The Escape Of The Pandavas - MAHABHARATA


AFTER taking reverential leave of the elders and embracing their comrades, the Pandavas  proceeded to Varanavata. The citizens accompanied them a part of their way and returned  unwillingly to the city. Vidura pointedly warned Yudhishthira in words intelligible only to the prince: "He alone will escape from danger who forestalls the intentions of an astute enemy. There are  weapons sharper than those made of steel. And the wise man who would escape destruction  must know the means to guard against them. The conflagration that devastates a forest cannot  hurt a rat which shelters itself in a hole or a porcupine which burrows in the earth. The wise man  knows his bearings by looking at the stars." Though they had started on their journey in sunshine  of joy, they now proceeded in a dark cloud of sorrow and anxiety. The people of Varanavata  were very happy to learn of the coming of the Pandavas to their city and welcomed them. After a  brief stay in other houses while the palace specially meant for them was being got ready, they  moved into it under Purochana's guidance. It was named "Sivam" which means prosperity, and  that was the name which, in ghastly irony, was given to the deathtrap. Yudhishthira diligently examined the whole place bearing in mind Vidura's warning and verified that the building was  without a shadow of doubt constructed with combustible material. Yudhishthira told Bhima:  "Though we know very well that the palace is a trap of death, we should not make Purochana suspect that we know his plot. We should get away at the right moment but escape would be  difficult if we gave room for any suspicion." So they stayed in that house to all appearance free  from care. Meanwhile, Vidura had sent an expert miner who met them in secret and said: "My  password is the veiled warning Vidura gave you. I have been sent to help you for your protection."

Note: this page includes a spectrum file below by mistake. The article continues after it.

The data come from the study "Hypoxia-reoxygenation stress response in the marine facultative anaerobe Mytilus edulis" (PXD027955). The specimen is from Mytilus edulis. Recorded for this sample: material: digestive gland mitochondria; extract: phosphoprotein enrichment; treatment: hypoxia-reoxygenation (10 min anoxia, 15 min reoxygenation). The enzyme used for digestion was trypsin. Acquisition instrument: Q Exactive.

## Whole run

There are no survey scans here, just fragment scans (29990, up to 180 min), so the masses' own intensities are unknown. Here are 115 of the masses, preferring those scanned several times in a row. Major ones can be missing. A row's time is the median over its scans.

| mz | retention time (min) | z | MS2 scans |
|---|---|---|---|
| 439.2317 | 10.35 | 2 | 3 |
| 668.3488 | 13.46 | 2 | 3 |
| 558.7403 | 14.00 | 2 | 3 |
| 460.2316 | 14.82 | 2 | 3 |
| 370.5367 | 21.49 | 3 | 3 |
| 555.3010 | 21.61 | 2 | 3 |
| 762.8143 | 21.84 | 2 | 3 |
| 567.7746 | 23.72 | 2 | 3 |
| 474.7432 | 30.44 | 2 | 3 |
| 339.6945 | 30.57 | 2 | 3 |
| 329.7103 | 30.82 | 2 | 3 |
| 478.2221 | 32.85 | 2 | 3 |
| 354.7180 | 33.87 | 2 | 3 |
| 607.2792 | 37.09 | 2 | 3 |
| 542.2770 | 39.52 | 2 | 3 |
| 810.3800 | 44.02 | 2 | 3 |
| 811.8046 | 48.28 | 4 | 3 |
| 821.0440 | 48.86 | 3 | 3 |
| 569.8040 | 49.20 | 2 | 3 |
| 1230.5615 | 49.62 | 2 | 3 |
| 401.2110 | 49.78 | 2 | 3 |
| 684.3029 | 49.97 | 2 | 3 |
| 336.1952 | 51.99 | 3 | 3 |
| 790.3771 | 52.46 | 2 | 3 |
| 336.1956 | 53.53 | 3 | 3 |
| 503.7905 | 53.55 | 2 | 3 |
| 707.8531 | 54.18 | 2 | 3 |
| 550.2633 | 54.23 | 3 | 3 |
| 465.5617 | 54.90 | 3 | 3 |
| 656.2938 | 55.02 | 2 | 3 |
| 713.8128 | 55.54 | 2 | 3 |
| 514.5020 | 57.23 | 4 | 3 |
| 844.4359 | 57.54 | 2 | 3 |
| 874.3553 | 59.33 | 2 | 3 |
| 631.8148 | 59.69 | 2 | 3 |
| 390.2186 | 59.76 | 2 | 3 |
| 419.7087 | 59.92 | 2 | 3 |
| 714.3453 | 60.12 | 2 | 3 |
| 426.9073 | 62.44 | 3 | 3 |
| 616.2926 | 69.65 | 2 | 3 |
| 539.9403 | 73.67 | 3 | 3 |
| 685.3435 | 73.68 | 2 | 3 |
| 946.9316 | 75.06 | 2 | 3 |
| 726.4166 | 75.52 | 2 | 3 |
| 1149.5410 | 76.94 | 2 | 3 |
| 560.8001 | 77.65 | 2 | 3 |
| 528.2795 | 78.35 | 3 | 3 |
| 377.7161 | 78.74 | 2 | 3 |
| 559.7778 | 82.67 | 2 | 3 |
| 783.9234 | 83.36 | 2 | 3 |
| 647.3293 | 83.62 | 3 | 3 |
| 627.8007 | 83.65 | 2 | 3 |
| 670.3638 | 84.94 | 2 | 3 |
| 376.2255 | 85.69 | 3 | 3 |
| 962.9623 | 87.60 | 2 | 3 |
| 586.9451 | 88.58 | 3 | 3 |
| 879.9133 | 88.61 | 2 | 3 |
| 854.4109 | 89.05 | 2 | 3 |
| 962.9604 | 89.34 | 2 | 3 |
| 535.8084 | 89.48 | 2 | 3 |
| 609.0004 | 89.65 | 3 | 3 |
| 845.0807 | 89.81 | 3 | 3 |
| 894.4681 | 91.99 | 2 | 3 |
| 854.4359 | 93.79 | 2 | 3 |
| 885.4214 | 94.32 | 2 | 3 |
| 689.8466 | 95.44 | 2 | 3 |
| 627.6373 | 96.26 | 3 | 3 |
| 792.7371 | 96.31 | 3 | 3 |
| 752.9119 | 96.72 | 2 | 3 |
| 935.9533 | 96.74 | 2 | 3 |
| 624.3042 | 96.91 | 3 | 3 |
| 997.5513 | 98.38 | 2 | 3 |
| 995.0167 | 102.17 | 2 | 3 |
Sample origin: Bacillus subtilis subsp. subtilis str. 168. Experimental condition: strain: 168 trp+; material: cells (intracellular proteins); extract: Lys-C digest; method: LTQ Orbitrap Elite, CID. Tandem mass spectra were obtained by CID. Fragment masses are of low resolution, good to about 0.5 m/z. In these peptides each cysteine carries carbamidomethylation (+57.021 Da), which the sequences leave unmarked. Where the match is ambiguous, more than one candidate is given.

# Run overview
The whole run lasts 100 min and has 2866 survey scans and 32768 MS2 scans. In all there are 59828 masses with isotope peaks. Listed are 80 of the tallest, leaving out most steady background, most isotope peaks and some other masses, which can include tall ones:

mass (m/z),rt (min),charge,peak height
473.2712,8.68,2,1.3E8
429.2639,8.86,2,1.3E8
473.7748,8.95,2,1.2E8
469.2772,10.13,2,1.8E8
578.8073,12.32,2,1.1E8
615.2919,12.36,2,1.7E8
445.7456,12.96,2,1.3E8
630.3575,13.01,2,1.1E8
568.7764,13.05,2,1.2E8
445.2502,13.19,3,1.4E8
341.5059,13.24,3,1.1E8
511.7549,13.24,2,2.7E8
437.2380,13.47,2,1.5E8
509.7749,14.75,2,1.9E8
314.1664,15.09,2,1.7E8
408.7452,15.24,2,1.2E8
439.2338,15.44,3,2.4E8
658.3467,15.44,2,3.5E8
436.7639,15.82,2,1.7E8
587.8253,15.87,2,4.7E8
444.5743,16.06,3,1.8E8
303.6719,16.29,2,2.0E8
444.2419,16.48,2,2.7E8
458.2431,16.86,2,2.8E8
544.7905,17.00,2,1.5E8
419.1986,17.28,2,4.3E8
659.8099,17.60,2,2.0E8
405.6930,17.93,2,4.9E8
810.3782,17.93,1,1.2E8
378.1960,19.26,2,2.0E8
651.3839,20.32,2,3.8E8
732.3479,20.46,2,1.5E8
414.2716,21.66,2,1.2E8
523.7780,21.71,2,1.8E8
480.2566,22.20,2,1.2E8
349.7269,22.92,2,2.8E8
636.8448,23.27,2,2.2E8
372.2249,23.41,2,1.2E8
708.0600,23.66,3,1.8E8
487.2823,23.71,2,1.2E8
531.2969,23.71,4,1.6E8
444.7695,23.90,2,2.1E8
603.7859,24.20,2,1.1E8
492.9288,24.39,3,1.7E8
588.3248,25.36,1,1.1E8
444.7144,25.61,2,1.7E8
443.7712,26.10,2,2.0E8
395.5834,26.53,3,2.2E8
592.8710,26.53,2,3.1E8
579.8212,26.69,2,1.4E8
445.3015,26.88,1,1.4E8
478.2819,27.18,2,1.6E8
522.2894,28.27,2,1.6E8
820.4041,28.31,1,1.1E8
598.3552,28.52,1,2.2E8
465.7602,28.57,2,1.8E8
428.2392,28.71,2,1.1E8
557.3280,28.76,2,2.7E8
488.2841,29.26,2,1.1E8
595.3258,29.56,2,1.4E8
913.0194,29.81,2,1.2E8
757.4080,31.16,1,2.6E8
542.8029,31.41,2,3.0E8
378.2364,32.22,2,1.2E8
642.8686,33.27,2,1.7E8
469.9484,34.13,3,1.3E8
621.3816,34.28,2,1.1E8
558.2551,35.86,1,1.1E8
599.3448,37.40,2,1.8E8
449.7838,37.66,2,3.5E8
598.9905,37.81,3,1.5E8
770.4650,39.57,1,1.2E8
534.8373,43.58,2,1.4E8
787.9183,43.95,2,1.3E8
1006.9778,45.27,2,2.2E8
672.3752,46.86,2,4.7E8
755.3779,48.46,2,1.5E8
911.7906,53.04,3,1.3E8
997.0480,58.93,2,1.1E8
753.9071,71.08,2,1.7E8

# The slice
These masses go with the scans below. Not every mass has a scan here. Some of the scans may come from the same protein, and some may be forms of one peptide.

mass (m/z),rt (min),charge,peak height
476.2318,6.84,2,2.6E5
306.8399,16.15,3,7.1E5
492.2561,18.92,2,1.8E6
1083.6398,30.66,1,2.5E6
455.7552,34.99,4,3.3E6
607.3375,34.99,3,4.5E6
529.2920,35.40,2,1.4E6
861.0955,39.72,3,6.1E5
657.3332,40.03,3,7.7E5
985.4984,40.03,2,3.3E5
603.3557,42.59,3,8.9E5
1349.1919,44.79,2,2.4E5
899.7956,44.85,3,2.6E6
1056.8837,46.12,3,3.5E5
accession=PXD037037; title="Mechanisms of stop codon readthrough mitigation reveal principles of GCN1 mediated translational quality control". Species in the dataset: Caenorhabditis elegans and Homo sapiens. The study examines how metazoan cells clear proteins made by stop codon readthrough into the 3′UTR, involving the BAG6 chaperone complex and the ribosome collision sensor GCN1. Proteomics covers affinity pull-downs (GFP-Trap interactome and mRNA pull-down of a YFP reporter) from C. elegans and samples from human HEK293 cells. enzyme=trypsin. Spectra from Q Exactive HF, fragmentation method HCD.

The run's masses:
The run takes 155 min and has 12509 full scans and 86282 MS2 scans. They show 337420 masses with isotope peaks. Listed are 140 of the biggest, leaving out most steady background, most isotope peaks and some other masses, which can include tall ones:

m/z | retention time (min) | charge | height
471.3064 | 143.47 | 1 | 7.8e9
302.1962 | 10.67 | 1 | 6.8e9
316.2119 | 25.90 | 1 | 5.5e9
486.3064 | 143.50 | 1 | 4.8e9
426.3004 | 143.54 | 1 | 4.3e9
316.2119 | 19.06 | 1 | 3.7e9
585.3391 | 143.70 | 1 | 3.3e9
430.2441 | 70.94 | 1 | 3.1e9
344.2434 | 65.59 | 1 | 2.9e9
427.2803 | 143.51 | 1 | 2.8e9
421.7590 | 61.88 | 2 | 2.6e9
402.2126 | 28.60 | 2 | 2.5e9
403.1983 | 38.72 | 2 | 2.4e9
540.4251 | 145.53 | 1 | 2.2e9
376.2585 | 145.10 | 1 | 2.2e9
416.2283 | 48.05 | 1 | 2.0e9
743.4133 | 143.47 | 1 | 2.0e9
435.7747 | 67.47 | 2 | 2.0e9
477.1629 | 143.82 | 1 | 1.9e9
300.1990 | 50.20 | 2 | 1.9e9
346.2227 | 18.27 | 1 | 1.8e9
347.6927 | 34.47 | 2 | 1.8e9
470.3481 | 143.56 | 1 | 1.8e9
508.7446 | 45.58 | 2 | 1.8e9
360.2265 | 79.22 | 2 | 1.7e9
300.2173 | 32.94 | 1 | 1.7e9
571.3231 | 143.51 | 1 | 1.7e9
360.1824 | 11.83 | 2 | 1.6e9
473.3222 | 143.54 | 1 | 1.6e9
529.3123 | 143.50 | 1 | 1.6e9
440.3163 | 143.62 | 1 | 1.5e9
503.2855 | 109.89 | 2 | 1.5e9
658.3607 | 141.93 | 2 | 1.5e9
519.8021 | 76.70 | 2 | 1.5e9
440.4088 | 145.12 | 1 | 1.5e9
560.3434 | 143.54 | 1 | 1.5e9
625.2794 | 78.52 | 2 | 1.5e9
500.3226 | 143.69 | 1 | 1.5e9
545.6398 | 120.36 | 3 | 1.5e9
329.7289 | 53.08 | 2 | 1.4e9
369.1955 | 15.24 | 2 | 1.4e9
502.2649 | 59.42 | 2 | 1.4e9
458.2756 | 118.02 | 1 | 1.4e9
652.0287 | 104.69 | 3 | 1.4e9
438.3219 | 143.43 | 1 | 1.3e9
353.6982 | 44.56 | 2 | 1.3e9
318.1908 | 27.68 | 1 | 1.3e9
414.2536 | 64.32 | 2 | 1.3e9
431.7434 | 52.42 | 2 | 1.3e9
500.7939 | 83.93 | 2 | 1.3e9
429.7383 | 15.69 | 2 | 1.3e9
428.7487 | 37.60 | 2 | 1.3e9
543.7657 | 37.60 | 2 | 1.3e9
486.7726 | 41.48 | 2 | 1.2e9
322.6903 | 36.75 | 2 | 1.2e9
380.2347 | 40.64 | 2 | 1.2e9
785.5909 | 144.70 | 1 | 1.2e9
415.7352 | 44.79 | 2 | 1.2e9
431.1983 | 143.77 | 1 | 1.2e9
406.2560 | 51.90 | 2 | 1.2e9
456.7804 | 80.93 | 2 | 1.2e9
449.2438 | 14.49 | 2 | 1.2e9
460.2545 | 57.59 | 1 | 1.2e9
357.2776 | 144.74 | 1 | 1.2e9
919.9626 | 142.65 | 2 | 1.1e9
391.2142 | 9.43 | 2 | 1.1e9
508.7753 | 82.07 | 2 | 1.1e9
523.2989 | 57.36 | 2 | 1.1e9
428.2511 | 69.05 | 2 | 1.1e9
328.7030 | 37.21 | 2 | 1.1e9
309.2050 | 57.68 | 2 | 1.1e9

This was meant to indicate to Yudhishthira and to him alone, Duryodhana's hideous plot and the  means of escape from danger. Yudhishthira answered that he had grasped Vidura's meaning,  and later he communicated it to Kuntidevi. Henceforward the miner worked for many days in  secret, unknown to Purochana, and completed a subterranean egress from the wax house right  under and across the walls and the moat, which ran round the precincts. Purochana had his  quarters at the gateway of the palace. The Pandavas kept armed vigil during night, but by day  they used to go out hunting in the forest, to all appearance bent on pleasure but really to make  themselves familiar with the forest paths. As has already been said, they carefully kept to  themselves their knowledge of the wicked plot against their lives. On his side Purochana,  anxious to lull all suspicion and make the murderous fire seem an accident, waited fully a year  before putting the plot into effect. At last Purochana felt he had waited long enough. And the watchful Yudhishthira, knowing that the fated moment had arrived, called his brothers together  and told them that now or never was the time for them to escape. Kuntidevi arranged a  sumptuous feast for the attendants that day. Her idea was to lull them to well-fed sleep at night. At midnight, Bhima set fire to the palace in several places. Kuntidevi and the Pandava brothers  hurried out through the subterranean passage, groping their way out in the darkness. Presently,  there was a roaring fire all over the palace and a fast swelling crowd of frightened citizens all around in loud and helpless lamentation. Some bustled aimlessly in futile efforts to put out the  conflagration and all joined in the cry: "Alas! Alas! This surely is Duryodhana's work, and he is  killing the sinless Pandavas!"